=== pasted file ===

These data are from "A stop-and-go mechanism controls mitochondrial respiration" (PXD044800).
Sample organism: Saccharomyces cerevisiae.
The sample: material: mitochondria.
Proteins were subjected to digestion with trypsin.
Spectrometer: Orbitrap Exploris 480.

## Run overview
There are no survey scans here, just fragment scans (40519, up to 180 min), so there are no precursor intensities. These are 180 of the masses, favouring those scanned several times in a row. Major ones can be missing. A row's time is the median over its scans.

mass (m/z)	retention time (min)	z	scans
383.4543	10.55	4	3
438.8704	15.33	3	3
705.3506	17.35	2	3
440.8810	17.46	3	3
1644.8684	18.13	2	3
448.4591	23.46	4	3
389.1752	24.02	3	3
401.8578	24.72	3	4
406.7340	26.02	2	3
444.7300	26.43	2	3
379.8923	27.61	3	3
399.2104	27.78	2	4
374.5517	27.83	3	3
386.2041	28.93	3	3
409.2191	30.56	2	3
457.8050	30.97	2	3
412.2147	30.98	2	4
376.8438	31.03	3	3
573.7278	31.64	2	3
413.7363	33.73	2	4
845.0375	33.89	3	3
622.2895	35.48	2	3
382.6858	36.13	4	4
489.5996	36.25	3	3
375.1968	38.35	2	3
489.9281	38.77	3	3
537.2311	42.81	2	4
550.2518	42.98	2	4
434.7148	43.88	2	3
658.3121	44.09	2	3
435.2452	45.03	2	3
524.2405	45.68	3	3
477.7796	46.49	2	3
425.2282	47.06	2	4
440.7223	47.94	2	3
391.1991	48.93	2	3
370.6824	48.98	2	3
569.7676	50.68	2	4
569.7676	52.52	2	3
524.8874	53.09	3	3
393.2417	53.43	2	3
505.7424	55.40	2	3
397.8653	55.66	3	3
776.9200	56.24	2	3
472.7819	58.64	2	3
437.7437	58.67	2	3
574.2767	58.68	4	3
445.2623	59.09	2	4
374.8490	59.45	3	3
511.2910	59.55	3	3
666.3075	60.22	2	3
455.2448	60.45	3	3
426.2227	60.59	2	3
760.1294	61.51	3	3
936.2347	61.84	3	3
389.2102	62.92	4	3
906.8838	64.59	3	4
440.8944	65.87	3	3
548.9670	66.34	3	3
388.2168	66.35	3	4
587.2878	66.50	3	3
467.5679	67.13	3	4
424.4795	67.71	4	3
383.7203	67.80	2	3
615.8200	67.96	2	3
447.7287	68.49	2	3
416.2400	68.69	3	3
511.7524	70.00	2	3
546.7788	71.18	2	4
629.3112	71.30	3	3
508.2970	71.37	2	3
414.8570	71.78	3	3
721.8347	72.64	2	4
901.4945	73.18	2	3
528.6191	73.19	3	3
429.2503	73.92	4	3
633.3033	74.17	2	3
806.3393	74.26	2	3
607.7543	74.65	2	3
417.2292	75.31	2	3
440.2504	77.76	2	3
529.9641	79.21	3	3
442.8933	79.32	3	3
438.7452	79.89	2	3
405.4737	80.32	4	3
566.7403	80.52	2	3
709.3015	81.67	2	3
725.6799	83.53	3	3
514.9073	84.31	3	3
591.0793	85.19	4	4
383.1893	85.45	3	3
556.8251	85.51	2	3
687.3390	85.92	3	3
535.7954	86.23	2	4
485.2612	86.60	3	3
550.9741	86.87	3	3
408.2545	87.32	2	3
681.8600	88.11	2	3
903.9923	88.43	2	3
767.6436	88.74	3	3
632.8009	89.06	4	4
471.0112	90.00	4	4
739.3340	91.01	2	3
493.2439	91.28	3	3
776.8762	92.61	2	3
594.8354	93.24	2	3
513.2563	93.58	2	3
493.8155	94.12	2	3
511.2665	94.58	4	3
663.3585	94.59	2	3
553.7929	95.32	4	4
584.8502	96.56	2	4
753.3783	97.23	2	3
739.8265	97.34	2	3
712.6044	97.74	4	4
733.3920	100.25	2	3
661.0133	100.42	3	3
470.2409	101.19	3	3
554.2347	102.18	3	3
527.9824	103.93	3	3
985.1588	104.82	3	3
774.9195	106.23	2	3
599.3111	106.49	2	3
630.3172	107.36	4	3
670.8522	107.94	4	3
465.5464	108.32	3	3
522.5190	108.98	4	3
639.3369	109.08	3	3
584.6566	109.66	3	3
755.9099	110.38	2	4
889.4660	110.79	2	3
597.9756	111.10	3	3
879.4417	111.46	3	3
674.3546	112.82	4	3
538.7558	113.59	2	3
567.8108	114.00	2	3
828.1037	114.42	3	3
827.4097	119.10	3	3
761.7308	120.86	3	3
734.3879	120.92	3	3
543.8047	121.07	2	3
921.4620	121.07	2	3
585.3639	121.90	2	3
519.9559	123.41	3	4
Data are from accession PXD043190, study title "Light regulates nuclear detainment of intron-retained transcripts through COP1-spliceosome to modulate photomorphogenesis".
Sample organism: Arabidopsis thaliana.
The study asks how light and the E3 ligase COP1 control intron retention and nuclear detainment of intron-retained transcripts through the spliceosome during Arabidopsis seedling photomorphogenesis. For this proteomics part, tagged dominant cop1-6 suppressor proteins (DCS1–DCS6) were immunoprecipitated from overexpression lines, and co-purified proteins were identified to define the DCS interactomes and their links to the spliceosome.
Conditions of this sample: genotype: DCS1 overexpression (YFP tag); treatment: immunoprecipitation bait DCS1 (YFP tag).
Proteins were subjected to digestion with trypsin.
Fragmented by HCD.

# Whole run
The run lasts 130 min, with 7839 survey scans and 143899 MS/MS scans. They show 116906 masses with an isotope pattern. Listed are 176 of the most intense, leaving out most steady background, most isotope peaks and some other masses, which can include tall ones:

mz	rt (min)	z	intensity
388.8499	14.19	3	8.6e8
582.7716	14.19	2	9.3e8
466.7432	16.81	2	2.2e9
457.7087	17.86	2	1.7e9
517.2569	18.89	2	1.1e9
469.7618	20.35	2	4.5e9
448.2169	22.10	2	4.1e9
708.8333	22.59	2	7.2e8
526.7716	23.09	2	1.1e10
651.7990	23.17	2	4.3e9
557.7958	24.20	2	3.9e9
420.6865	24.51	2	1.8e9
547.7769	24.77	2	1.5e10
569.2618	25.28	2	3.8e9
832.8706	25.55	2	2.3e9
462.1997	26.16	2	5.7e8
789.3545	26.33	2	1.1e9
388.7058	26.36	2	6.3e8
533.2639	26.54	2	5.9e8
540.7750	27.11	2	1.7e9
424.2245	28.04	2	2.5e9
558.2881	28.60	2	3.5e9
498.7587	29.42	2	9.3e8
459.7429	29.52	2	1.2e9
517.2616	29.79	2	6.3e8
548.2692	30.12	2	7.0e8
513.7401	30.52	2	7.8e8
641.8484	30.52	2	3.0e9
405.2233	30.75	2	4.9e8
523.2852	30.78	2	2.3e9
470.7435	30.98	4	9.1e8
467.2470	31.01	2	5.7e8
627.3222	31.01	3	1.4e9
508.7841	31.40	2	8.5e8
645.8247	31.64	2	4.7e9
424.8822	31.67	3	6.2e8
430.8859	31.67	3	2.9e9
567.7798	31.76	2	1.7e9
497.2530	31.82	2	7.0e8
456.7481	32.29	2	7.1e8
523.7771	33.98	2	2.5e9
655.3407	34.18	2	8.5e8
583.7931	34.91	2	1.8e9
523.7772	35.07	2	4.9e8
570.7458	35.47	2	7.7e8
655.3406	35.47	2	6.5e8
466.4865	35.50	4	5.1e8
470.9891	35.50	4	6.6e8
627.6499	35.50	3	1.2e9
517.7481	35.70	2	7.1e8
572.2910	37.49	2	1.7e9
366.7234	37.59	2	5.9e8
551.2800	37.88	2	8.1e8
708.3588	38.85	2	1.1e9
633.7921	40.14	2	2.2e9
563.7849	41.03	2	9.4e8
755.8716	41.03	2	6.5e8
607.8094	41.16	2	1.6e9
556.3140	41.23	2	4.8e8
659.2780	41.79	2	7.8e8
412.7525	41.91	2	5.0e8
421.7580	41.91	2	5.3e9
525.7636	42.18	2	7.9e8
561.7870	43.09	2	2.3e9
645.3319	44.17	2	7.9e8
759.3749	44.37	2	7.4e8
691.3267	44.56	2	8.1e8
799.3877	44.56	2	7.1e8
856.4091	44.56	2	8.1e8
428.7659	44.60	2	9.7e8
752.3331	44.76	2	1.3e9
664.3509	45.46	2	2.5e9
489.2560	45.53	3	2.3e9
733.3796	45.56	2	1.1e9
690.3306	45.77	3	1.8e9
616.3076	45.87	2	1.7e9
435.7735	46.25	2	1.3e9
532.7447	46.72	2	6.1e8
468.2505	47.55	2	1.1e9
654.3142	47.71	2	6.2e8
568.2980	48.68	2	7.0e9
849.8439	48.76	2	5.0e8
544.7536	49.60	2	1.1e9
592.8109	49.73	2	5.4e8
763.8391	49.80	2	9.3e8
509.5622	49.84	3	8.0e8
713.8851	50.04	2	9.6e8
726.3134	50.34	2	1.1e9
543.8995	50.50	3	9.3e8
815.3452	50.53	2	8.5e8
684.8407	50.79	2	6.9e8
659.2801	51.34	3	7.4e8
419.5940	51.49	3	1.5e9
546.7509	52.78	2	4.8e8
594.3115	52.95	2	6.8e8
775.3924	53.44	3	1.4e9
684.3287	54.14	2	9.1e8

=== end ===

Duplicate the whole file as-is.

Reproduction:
These data are from "A stop-and-go mechanism controls mitochondrial respiration" (PXD044800).
Sample organism: Saccharomyces cerevisiae.
The sample: material: mitochondria.
Proteins were subjected to digestion with trypsin.
Spectrometer: Orbitrap Exploris 480.

## Run overview
There are no survey scans here, just fragment scans (40519, up to 180 min), so there are no precursor intensities. These are 180 of the masses, favouring those scanned several times in a row. Major ones can be missing. A row's time is the median over its scans.

mass (m/z)	retention time (min)	z	scans
383.4543	10.55	4	3
438.8704	15.33	3	3
705.3506	17.35	2	3
440.8810	17.46	3	3
1644.8684	18.13	2	3
448.4591	23.46	4	3
389.1752	24.02	3	3
401.8578	24.72	3	4
406.7340	26.02	2	3
444.7300	26.43	2	3
379.8923	27.61	3	3
399.2104	27.78	2	4
374.5517	27.83	3	3
386.2041	28.93	3	3
409.2191	30.56	2	3
457.8050	30.97	2	3
412.2147	30.98	2	4
376.8438	31.03	3	3
573.7278	31.64	2	3
413.7363	33.73	2	4
845.0375	33.89	3	3
622.2895	35.48	2	3
382.6858	36.13	4	4
489.5996	36.25	3	3
375.1968	38.35	2	3
489.9281	38.77	3	3
537.2311	42.81	2	4
550.2518	42.98	2	4
434.7148	43.88	2	3
658.3121	44.09	2	3
435.2452	45.03	2	3
524.2405	45.68	3	3
477.7796	46.49	2	3
425.2282	47.06	2	4
440.7223	47.94	2	3
391.1991	48.93	2	3
370.6824	48.98	2	3
569.7676	50.68	2	4
569.7676	52.52	2	3
524.8874	53.09	3	3
393.2417	53.43	2	3
505.7424	55.40	2	3
397.8653	55.66	3	3
776.9200	56.24	2	3
472.7819	58.64	2	3
437.7437	58.67	2	3
574.2767	58.68	4	3
445.2623	59.09	2	4
374.8490	59.45	3	3
511.2910	59.55	3	3
666.3075	60.22	2	3
455.2448	60.45	3	3
426.2227	60.59	2	3
760.1294	61.51	3	3
936.2347	61.84	3	3
389.2102	62.92	4	3
906.8838	64.59	3	4
440.8944	65.87	3	3
548.9670	66.34	3	3
388.2168	66.35	3	4
587.2878	66.50	3	3
467.5679	67.13	3	4
424.4795	67.71	4	3
383.7203	67.80	2	3
615.8200	67.96	2	3
447.7287	68.49	2	3
416.2400	68.69	3	3
511.7524	70.00	2	3
546.7788	71.18	2	4
629.3112	71.30	3	3
508.2970	71.37	2	3
414.8570	71.78	3	3
721.8347	72.64	2	4
901.4945	73.18	2	3
528.6191	73.19	3	3
429.2503	73.92	4	3
633.3033	74.17	2	3
806.3393	74.26	2	3
607.7543	74.65	2	3
417.2292	75.31	2	3
440.2504	77.76	2	3
529.9641	79.21	3	3
442.8933	79.32	3	3
438.7452	79.89	2	3
405.4737	80.32	4	3
566.7403	80.52	2	3
709.3015	81.67	2	3
725.6799	83.53	3	3
514.9073	84.31	3	3
591.0793	85.19	4	4
383.1893	85.45	3	3
556.8251	85.51	2	3
687.3390	85.92	3	3
535.7954	86.23	2	4
485.2612	86.60	3	3
550.9741	86.87	3	3
408.2545	87.32	2	3
681.8600	88.11	2	3
903.9923	88.43	2	3
767.6436	88.74	3	3
632.8009	89.06	4	4
471.0112	90.00	4	4
739.3340	91.01	2	3
493.2439	91.28	3	3
776.8762	92.61	2	3
594.8354	93.24	2	3
513.2563	93.58	2	3
493.8155	94.12	2	3
511.2665	94.58	4	3
663.3585	94.59	2	3
553.7929	95.32	4	4
584.8502	96.56	2	4
753.3783	97.23	2	3
739.8265	97.34	2	3
712.6044	97.74	4	4
733.3920	100.25	2	3
661.0133	100.42	3	3
470.2409	101.19	3	3
554.2347	102.18	3	3
527.9824	103.93	3	3
985.1588	104.82	3	3
774.9195	106.23	2	3
599.3111	106.49	2	3
630.3172	107.36	4	3
670.8522	107.94	4	3
465.5464	108.32	3	3
522.5190	108.98	4	3
639.3369	109.08	3	3
584.6566	109.66	3	3
755.9099	110.38	2	4
889.4660	110.79	2	3
597.9756	111.10	3	3
879.4417	111.46	3	3
674.3546	112.82	4	3
538.7558	113.59	2	3
567.8108	114.00	2	3
828.1037	114.42	3	3
827.4097	119.10	3	3
761.7308	120.86	3	3
734.3879	120.92	3	3
543.8047	121.07	2	3
921.4620	121.07	2	3
585.3639	121.90	2	3
519.9559	123.41	3	4
Data are from accession PXD043190, study title "Light regulates nuclear detainment of intron-retained transcripts through COP1-spliceosome to modulate photomorphogenesis".
Sample organism: Arabidopsis thaliana.
The study asks how light and the E3 ligase COP1 control intron retention and nuclear detainment of intron-retained transcripts through the spliceosome during Arabidopsis seedling photomorphogenesis. For this proteomics part, tagged dominant cop1-6 suppressor proteins (DCS1–DCS6) were immunoprecipitated from overexpression lines, and co-purified proteins were identified to define the DCS interactomes and their links to the spliceosome.
Conditions of this sample: genotype: DCS1 overexpression (YFP tag); treatment: immunoprecipitation bait DCS1 (YFP tag).
Proteins were subjected to digestion with trypsin.
Fragmented by HCD.

# Whole run
The run lasts 130 min, with 7839 survey scans and 143899 MS/MS scans. They show 116906 masses with an isotope pattern. Listed are 176 of the most intense, leaving out most steady background, most isotope peaks and some other masses, which can include tall ones:

mz	rt (min)	z	intensity
388.8499	14.19	3	8.6e8
582.7716	14.19	2	9.3e8
466.7432	16.81	2	2.2e9
457.7087	17.86	2	1.7e9
517.2569	18.89	2	1.1e9
469.7618	20.35	2	4.5e9
448.2169	22.10	2	4.1e9
708.8333	22.59	2	7.2e8
526.7716	23.09	2	1.1e10
651.7990	23.17	2	4.3e9
557.7958	24.20	2	3.9e9
420.6865	24.51	2	1.8e9
547.7769	24.77	2	1.5e10
569.2618	25.28	2	3.8e9
832.8706	25.55	2	2.3e9
462.1997	26.16	2	5.7e8
789.3545	26.33	2	1.1e9
388.7058	26.36	2	6.3e8
533.2639	26.54	2	5.9e8
540.7750	27.11	2	1.7e9
424.2245	28.04	2	2.5e9
558.2881	28.60	2	3.5e9
498.7587	29.42	2	9.3e8
459.7429	29.52	2	1.2e9
517.2616	29.79	2	6.3e8
548.2692	30.12	2	7.0e8
513.7401	30.52	2	7.8e8
641.8484	30.52	2	3.0e9
405.2233	30.75	2	4.9e8
523.2852	30.78	2	2.3e9
470.7435	30.98	4	9.1e8
467.2470	31.01	2	5.7e8
627.3222	31.01	3	1.4e9
508.7841	31.40	2	8.5e8
645.8247	31.64	2	4.7e9
424.8822	31.67	3	6.2e8
430.8859	31.67	3	2.9e9
567.7798	31.76	2	1.7e9
497.2530	31.82	2	7.0e8
456.7481	32.29	2	7.1e8
523.7771	33.98	2	2.5e9
655.3407	34.18	2	8.5e8
583.7931	34.91	2	1.8e9
523.7772	35.07	2	4.9e8
570.7458	35.47	2	7.7e8
655.3406	35.47	2	6.5e8
466.4865	35.50	4	5.1e8
470.9891	35.50	4	6.6e8
627.6499	35.50	3	1.2e9
517.7481	35.70	2	7.1e8
572.2910	37.49	2	1.7e9
366.7234	37.59	2	5.9e8
551.2800	37.88	2	8.1e8
708.3588	38.85	2	1.1e9
633.7921	40.14	2	2.2e9
563.7849	41.03	2	9.4e8
755.8716	41.03	2	6.5e8
607.8094	41.16	2	1.6e9
556.3140	41.23	2	4.8e8
659.2780	41.79	2	7.8e8
412.7525	41.91	2	5.0e8
421.7580	41.91	2	5.3e9
525.7636	42.18	2	7.9e8
561.7870	43.09	2	2.3e9
645.3319	44.17	2	7.9e8
759.3749	44.37	2	7.4e8
691.3267	44.56	2	8.1e8
799.3877	44.56	2	7.1e8
856.4091	44.56	2	8.1e8
428.7659	44.60	2	9.7e8
752.3331	44.76	2	1.3e9
664.3509	45.46	2	2.5e9
489.2560	45.53	3	2.3e9
733.3796	45.56	2	1.1e9
690.3306	45.77	3	1.8e9
616.3076	45.87	2	1.7e9
435.7735	46.25	2	1.3e9
532.7447	46.72	2	6.1e8
468.2505	47.55	2	1.1e9
654.3142	47.71	2	6.2e8
568.2980	48.68	2	7.0e9
849.8439	48.76	2	5.0e8
544.7536	49.60	2	1.1e9
592.8109	49.73	2	5.4e8
763.8391	49.80	2	9.3e8
509.5622	49.84	3	8.0e8
713.8851	50.04	2	9.6e8
726.3134	50.34	2	1.1e9
543.8995	50.50	3	9.3e8
815.3452	50.53	2	8.5e8
684.8407	50.79	2	6.9e8
659.2801	51.34	3	7.4e8
419.5940	51.49	3	1.5e9
546.7509	52.78	2	4.8e8
594.3115	52.95	2	6.8e8
775.3924	53.44	3	1.4e9
684.3287	54.14	2	9.1e8